If you have wondered if hypnosis can help your phobias, the answer is yes, with a qualified practitioner. Hypnosis has a long history of successfully treating a myriad of physical and psychological issues, and for those experiencing phobias, it is one of many treatment options. It is important to note that hypnosis is safe; it cannot make anyone do anything they don’t wish to do.
How Hypnosis Works
Hypnosis usually begins with a hypnotic induction or a relaxed, non-trance state. While hypnosis is usually associated with a trance state, some researches contend that an altered state of consciousness is not necessary for suggestion to occur. In either case, the person performing hypnosis will encourage the client to relax and begin a series of suggestions that direct the client to become absorbed in imagery, accompanied by thoughts and feelings of relaxation.
While in the trance or relaxed state, which should feel comfortable and pleasant, the hypnotist may guide the client to remember the cause of phobia. Not all hypnotists will care to look at the source, and not all clients will remember and describe the first experiences that led to the creation of a phobia. If, however, the client can remember a clear beginning, the hypnotist will most likely use that information to begin understanding the client’s fear.
In either case, the hypnotist will focus on rewiring the associations between the person, place, or thing generating fear and the sense of fear. This reconnection or rewiring involves correcting distorted thoughts, much as in conventional cognitive behavior therapy. A distorted thought might be, “If spiders are around, it means I’m going to die.” A corrective thought might be, “Some spiders can cause a nasty bite, only very rare spiders can be dangerous, and most spiders I’ll see are harmless.” The corrective thought must be true and balanced or it will be rejected. All phobias arise from the some thought process gone astray, and all treatments attempt to disarm or dissemble that thought.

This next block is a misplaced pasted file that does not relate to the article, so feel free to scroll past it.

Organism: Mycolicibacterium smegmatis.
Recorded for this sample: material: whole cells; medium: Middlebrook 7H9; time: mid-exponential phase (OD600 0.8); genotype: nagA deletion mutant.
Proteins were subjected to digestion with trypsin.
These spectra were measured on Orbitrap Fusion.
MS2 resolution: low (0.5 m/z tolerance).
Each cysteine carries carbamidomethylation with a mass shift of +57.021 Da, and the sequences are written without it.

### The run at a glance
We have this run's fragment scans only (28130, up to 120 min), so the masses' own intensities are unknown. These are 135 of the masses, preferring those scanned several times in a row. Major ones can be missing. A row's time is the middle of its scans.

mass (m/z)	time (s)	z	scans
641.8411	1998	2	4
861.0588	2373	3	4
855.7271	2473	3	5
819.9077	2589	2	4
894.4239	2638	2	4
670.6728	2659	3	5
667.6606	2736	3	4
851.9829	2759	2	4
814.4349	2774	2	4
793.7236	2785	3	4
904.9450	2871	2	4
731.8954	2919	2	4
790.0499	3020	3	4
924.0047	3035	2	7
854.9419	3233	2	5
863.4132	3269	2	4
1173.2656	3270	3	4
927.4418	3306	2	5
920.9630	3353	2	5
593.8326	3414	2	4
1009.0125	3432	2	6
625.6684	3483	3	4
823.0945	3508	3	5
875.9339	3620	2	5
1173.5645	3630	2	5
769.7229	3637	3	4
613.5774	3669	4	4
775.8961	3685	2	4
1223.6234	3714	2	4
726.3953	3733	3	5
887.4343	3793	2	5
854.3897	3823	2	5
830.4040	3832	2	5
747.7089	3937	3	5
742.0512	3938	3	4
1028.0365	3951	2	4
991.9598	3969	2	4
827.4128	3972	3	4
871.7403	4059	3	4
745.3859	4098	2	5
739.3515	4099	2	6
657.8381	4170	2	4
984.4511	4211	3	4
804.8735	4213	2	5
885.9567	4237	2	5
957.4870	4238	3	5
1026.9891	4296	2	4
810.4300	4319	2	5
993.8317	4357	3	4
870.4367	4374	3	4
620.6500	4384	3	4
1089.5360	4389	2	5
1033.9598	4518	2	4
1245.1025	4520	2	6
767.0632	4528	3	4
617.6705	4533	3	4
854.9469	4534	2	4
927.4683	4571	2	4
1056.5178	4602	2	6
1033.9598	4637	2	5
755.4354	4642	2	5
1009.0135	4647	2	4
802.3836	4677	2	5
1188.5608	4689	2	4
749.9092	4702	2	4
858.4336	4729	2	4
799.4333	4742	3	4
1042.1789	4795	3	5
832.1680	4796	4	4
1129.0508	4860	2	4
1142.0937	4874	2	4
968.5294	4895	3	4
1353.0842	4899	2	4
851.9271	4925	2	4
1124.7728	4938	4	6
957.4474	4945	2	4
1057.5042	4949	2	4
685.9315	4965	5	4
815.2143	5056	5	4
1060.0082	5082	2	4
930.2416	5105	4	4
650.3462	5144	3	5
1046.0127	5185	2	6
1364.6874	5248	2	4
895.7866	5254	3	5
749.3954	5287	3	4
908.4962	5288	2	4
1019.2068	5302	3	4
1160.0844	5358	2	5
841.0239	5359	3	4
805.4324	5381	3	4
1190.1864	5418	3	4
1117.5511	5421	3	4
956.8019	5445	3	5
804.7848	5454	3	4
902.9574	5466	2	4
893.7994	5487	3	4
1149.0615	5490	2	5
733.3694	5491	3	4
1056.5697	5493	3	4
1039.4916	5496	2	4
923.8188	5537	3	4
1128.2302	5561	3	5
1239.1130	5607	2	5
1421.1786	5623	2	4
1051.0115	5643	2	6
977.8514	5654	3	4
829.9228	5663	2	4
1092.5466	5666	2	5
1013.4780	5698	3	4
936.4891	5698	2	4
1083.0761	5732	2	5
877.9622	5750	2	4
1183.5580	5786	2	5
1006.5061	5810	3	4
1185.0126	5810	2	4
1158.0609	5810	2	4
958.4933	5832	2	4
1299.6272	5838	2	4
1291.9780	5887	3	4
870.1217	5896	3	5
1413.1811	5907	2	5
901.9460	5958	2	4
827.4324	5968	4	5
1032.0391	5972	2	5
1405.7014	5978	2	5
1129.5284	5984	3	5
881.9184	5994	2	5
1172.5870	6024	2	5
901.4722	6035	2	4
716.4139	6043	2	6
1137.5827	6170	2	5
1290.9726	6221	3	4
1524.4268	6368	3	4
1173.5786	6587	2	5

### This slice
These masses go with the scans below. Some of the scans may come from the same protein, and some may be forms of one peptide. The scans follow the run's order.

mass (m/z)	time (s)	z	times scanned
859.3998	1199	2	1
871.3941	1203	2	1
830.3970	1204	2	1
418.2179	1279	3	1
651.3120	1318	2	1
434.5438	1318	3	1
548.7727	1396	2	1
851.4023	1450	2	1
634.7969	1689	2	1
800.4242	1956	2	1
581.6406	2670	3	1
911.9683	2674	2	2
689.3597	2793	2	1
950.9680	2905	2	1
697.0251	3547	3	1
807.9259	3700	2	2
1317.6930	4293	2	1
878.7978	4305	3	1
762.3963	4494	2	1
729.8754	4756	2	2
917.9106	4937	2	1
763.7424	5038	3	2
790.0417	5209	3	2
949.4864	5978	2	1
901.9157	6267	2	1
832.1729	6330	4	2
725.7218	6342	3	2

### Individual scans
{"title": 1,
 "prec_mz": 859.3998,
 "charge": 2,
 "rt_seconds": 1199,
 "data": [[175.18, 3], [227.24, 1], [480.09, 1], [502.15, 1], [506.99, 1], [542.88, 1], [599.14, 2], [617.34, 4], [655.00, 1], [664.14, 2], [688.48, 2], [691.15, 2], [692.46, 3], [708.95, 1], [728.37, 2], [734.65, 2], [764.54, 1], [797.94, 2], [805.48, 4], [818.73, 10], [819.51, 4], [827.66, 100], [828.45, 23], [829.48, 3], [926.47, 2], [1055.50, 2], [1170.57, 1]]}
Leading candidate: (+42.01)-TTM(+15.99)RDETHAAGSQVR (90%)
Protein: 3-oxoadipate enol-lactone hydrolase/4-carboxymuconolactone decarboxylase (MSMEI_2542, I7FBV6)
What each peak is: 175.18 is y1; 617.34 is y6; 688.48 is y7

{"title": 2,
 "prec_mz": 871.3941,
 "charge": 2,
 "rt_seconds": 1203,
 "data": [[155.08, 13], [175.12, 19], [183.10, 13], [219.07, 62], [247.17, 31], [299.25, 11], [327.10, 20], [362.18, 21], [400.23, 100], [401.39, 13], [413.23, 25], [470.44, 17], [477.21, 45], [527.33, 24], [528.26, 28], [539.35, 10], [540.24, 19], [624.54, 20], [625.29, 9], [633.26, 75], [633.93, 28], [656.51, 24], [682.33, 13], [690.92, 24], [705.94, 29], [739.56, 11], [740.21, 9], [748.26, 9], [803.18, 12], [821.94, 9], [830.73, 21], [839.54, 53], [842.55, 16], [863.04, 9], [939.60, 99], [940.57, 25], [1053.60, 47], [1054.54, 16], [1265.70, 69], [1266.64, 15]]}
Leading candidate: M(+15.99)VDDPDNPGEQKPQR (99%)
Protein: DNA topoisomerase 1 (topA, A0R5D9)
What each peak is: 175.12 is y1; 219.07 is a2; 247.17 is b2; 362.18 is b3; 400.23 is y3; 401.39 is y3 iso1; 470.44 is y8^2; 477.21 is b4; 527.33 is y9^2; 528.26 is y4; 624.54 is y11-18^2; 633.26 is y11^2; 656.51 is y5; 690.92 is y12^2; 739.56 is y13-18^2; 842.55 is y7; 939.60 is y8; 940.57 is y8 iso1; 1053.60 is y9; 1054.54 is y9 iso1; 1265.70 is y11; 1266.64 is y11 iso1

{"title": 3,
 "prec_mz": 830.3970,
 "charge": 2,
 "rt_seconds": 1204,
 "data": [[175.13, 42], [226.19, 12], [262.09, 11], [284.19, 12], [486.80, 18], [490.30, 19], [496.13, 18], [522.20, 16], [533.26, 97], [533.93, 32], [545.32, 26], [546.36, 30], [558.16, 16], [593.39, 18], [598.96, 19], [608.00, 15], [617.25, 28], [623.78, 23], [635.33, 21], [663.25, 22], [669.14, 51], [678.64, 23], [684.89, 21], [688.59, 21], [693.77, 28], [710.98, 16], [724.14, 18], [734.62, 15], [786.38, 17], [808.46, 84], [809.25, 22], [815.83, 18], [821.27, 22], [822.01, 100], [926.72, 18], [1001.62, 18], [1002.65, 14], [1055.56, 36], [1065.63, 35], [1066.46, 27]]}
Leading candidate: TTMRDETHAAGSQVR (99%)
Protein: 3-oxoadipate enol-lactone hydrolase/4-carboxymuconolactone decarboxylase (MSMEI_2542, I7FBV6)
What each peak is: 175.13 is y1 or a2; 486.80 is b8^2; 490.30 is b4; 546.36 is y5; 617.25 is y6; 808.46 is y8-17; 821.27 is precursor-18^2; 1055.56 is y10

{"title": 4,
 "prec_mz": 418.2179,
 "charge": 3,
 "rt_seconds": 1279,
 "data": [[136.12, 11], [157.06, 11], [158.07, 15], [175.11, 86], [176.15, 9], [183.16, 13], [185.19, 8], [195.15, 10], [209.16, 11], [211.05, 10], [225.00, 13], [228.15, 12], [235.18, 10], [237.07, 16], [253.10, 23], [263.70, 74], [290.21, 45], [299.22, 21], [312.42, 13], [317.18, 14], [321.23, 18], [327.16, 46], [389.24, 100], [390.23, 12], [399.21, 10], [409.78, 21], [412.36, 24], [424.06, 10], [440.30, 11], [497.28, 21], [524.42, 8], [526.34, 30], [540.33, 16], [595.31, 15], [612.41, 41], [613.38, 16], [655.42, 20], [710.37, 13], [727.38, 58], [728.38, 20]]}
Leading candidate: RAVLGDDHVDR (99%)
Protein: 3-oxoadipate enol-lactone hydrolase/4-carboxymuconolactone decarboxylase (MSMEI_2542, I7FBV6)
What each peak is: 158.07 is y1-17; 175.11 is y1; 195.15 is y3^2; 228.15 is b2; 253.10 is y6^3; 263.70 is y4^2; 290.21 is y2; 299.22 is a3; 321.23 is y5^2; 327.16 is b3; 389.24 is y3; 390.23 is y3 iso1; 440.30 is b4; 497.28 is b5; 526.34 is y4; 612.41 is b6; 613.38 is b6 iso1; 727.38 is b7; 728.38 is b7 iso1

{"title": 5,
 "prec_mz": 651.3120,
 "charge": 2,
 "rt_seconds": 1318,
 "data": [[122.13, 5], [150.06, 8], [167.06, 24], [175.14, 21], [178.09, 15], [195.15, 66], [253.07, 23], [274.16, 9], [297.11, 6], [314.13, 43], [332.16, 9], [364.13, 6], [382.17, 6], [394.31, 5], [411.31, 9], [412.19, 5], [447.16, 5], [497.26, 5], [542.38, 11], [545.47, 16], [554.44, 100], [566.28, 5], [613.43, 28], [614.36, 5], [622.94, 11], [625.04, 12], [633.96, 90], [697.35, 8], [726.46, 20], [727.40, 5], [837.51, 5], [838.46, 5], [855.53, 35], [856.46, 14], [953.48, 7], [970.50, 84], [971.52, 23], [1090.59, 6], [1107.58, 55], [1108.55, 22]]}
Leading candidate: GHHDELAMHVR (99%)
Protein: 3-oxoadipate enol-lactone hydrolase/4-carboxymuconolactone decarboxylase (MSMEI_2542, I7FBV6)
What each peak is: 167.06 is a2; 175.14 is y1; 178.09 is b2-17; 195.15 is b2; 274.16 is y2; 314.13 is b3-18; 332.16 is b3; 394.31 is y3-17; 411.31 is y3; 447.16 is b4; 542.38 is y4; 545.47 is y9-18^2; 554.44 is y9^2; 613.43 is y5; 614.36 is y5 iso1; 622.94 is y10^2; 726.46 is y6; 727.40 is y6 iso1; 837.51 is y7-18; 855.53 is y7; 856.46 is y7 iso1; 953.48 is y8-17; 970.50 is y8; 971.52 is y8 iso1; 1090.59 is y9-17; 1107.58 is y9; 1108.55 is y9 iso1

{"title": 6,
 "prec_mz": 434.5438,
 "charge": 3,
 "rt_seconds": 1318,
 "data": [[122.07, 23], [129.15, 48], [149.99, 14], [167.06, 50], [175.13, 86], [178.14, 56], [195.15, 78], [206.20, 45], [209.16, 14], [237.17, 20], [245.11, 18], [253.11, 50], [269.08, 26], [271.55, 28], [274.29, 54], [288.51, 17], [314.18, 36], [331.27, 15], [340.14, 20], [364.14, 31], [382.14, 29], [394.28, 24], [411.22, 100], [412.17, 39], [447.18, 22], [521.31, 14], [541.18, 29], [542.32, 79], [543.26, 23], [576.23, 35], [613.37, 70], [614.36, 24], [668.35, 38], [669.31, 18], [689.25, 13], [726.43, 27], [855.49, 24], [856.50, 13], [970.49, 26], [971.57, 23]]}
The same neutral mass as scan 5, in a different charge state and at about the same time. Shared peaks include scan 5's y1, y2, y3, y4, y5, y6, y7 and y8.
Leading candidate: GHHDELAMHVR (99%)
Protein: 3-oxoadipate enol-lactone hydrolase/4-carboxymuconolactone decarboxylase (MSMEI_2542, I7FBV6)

In addition to corrective thoughts, a hypnotist may wish to help the client quickly achieve self-relaxation in a number of ways. The hypnotist may suggest that whenever the client sees spiders, for example, the client immediately begins deep breathing exercises to calm him or herself. The therapist may suggest that the client’s heart rate is slow, even and steady in the presence of the phobia. The hypnotist may suggest phrases such as, “I’m calm, balanced, and in control in all situations.”
Hypnotherapists are often psychotherapeutic or medical professionals who are qualified to treat anxiety without hypnotherapy, but who have gained credentials in this field as one of many therapy options. The most respected hypnosis organization in the U.S., the American Society for Clinical Hypnosis, offers extensive training and certification only for licensed health care professionals. They have in-depth training requirements and publish ongoing research in the field.
The Course of Therapy
The time you need for hypnosis therapy may vary depending on the professional you consult. A therapist who uses many treatment modalities may suggest hypnotherapy after meeting with you three to four times to better understand you and your phobia. A professional who exclusively uses hypnosis may treat you in one session. Some individuals experience excellent results in one session, while others will undergo several hypnosis sessions. Undoubtedly, one specific phobia with a clear cause may be easier to treat than a generalized social phobia that affects the individual across many situations.
Hypnosis is a good treatment option for phobias. While no treatment option guarantees success, hypnosis is a simple, non-invasive option that may quickly yield results.